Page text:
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Diabetes. 1992 Feb;41(2):241-53.

Dose-response relationship between lymph insulin and glucose uptake reveals enhanced insulin sensitivity of peripheral tissues.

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Department of Physiology and Biophysics, University of Southern California, Los Angeles.

Erratum in

  • Diabetes 1997 Apr;46(4):731.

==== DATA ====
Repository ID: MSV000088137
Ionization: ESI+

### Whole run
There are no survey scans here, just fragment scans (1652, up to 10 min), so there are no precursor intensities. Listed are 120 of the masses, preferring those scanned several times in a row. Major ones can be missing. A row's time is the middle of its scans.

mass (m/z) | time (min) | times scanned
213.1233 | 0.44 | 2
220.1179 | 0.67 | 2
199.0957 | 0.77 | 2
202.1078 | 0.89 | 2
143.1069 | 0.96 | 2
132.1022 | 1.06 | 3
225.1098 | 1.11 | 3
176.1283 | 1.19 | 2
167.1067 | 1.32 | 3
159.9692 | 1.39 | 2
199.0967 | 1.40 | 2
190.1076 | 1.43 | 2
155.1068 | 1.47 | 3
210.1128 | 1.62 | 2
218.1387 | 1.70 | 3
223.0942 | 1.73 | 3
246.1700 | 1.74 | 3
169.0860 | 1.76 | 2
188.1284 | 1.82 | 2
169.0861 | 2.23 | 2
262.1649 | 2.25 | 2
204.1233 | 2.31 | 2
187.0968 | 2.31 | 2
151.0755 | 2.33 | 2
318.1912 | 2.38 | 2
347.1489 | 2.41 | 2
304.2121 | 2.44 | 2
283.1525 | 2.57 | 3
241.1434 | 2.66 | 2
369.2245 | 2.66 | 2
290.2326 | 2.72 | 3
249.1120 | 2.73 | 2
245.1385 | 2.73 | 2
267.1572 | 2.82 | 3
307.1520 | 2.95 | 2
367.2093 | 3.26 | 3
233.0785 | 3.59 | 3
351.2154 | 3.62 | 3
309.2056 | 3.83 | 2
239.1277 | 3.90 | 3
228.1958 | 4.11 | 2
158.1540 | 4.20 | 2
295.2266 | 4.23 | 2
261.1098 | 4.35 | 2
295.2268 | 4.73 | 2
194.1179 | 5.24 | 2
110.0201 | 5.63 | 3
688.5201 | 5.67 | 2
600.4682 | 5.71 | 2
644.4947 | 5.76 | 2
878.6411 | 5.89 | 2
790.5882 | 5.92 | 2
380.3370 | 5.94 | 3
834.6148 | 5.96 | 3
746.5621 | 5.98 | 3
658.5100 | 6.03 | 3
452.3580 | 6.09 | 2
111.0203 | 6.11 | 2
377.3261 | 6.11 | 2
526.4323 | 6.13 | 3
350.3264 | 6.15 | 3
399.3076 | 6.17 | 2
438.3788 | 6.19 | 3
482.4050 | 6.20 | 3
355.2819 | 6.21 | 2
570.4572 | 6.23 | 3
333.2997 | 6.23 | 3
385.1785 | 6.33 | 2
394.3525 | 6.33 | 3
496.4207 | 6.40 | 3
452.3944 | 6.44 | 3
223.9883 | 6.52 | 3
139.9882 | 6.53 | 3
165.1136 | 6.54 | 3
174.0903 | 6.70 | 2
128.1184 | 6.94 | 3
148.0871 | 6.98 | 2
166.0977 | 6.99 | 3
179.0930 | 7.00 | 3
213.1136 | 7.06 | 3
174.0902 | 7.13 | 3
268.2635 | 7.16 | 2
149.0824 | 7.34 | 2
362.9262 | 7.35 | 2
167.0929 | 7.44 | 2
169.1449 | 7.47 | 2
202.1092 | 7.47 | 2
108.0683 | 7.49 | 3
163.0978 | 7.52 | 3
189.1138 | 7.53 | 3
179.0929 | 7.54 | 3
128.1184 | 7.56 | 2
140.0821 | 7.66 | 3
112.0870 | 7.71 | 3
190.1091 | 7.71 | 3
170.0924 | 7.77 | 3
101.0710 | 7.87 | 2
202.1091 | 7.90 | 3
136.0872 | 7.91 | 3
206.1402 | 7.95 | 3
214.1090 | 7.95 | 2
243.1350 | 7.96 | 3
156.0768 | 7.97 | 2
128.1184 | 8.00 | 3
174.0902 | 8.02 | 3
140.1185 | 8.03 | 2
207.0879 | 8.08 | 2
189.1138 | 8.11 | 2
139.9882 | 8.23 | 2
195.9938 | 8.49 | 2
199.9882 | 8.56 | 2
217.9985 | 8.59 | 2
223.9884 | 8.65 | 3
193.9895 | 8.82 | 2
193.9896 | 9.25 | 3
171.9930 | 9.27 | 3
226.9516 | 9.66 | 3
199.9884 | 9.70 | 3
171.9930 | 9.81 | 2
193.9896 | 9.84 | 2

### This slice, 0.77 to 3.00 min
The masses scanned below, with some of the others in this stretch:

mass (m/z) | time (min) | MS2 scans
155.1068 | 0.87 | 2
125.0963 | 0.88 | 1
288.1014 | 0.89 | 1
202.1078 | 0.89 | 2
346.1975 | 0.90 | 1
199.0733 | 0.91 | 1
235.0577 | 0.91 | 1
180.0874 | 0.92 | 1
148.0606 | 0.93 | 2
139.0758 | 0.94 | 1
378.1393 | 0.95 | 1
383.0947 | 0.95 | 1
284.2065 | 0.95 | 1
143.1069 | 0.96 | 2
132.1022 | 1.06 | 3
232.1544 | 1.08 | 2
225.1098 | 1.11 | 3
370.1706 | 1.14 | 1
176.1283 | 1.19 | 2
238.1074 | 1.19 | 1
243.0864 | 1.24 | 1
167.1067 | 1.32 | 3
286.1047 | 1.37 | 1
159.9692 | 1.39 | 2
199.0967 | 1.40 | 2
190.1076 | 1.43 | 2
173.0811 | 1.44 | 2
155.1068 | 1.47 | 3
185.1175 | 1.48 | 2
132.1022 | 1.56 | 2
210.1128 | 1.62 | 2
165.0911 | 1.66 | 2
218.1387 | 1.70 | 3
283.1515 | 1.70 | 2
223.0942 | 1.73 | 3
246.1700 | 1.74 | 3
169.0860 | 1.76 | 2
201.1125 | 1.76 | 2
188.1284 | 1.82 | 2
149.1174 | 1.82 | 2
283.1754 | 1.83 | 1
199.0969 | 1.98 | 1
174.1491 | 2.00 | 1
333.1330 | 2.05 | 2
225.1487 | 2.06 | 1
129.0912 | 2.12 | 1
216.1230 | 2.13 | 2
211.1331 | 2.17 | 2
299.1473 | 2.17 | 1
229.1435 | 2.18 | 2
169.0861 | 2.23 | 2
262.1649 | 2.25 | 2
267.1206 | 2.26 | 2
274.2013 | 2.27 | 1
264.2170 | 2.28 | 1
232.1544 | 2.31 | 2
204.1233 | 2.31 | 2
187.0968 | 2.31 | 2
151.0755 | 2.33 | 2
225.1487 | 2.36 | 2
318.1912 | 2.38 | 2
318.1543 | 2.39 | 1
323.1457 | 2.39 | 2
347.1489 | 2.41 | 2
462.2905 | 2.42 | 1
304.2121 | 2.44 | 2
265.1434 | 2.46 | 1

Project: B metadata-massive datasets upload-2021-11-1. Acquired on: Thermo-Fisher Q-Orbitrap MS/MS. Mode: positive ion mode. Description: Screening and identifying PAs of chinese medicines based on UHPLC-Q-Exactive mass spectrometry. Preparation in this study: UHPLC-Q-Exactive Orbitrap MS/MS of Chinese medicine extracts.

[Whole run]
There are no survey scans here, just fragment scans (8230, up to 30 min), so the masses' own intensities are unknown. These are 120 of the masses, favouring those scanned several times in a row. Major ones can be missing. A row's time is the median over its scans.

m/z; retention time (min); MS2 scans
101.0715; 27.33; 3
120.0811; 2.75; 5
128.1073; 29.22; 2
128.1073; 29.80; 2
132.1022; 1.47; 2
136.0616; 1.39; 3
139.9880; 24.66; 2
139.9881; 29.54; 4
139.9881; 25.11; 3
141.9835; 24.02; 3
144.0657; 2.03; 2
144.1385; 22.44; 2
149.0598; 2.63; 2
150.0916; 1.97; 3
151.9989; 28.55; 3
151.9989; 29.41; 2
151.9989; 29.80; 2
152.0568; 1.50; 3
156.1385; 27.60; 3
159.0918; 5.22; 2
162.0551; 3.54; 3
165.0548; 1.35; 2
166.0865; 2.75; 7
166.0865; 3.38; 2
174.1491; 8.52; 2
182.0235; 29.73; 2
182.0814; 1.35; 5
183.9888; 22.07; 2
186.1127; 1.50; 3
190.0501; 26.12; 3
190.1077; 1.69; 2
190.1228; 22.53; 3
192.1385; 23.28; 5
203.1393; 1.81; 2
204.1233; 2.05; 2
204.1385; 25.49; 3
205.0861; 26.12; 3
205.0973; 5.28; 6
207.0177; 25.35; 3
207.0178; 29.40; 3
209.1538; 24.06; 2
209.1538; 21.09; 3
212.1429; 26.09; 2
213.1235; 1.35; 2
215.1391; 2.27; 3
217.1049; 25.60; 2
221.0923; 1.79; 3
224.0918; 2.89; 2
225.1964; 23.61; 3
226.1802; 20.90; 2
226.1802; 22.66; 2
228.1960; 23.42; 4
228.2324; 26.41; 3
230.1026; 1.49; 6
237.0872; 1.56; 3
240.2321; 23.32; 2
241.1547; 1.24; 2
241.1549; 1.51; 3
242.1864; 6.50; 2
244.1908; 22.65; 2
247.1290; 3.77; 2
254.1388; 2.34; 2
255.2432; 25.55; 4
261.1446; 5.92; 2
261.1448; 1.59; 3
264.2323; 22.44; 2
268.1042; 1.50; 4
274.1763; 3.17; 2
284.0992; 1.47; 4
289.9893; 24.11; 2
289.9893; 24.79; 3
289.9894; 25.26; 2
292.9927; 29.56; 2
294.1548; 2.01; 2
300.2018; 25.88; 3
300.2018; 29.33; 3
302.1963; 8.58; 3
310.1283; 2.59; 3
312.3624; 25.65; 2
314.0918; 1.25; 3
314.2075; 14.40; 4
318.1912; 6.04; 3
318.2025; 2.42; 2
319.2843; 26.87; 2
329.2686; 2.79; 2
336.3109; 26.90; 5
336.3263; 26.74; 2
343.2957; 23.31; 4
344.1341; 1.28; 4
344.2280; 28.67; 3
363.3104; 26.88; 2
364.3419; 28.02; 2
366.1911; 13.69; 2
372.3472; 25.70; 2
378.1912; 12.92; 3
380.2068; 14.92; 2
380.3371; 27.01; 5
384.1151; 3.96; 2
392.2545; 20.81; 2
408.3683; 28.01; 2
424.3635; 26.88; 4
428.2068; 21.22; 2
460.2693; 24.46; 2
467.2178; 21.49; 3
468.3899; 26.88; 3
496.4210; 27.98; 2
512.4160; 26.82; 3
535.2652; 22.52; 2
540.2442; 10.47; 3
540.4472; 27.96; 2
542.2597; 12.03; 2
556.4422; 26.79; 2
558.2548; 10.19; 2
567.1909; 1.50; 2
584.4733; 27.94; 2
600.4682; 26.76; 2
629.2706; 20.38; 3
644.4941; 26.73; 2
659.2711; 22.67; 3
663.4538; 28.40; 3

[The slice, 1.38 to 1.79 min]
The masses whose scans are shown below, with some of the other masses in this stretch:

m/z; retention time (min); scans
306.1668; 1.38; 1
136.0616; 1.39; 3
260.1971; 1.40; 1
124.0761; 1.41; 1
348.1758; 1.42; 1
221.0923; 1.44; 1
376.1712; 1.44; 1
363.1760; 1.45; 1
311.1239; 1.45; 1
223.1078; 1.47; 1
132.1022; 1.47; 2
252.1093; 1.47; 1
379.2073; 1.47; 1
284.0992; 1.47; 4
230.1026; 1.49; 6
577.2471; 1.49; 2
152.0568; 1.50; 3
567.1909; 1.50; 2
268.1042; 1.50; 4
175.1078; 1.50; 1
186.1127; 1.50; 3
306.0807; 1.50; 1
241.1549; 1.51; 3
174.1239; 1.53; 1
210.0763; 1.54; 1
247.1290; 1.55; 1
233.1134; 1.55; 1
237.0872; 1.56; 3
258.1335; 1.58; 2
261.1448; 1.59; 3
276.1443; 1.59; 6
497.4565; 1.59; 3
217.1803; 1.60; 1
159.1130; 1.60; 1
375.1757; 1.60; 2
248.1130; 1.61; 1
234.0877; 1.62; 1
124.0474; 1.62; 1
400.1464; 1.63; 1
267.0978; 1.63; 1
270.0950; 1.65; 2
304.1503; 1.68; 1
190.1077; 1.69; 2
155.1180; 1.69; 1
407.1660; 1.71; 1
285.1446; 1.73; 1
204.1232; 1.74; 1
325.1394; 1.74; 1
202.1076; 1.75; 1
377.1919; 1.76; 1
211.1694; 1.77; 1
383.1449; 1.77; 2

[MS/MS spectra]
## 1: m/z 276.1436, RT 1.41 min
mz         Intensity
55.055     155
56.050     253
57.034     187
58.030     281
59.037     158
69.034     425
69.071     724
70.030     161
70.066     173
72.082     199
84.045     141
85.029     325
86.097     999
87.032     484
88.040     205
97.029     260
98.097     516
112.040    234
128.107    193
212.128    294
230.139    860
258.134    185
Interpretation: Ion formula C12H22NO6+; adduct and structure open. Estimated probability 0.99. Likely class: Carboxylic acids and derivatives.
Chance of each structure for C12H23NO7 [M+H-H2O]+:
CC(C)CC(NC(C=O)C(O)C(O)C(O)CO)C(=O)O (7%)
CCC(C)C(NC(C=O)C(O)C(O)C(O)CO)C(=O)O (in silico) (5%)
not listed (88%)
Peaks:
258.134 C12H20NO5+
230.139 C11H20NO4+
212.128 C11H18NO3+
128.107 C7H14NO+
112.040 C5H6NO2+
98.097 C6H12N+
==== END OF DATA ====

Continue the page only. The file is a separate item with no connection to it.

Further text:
To examine the role of transcapillary insulin transport to peripheral insulin sensitivity in vivo, we performed dose-response experiments in which both plasma and thoracic duct lymph insulin and glucose utilization (Rd) were measured in conscious dogs. Euglycemic clamps (n = 22) consisted of a 3-h activation period in which insulin was infused (rates: "physiological" 3.6, 5.4, 7.2; "pharmacological" 108, followed by a 3-h deactivation period. [14C]inulin was also infused as a diffusionary marker. Insulin sensitivity was estimated as the ED50. When based on plasma insulin, ED50 was 480 pM. However, when calculated from lymph (i.e., interstitial) insulin measurements, ED50 was 240 pM. Thus, interstitial insulin measurements reveal that insulin sensitivity of peripheral tissues is approximately twice that estimated from plasma insulin and is similar to sensitivity reported for suppression of hepatic glucose production. Furthermore, although [14C]inulin achieved equilibrium between plasma and lymph within 180 min, within the physiological range, steady state plasma insulin was higher than insulin in lymph (306 +/- 18, 474 +/- 42, and 780 +/- 60 pM vs. 180 +/- 18, 318 +/- 12, and 504 +/- 36 pM; P less than 0.0001); plasma insulin achieved steady state faster than lymph insulin (6 +/- 1, 6 +/- 2, and 11 +/- 3 min vs. 29 +/- 4, 16 +/- 6, and 44 +/- 8 min; P less than 0.01) and disappeared faster (5 +/- 2, 7 +/- 2, and 15 +/- 6 min vs. 37 +/- 8, 32 +/- 4, and 43 +/- 9 min; P less than 0.01). The time course of lymph insulin at each dose was similar to that of Rd, and at each dose, unlike plasma insulin, lymph insulin was strongly correlated with Rd (r = 0.93 or better). At pharmacological hyperinsulinemia (plasma 35232 +/- 5250 pM, lymph 27366 +/- 4380 pM), Rd rose faster than lymph insulin and disappeared more slowly than insulin. Thus, lymph insulin data indicate that the periphery is more sensitive to insulin than previously realized from estimates based solely on plasma hormone. Furthermore, lymph insulin is proportional to Rd within the physiological but not pharmacological range of insulin, indicating that transcapillary insulin transport is rate limiting for insulin action in this range. Finally, based on in vivo lymph (i.e., interstitial) insulin measurements, peripheral tissue is almost twice as sensitive to insulin than previously realized.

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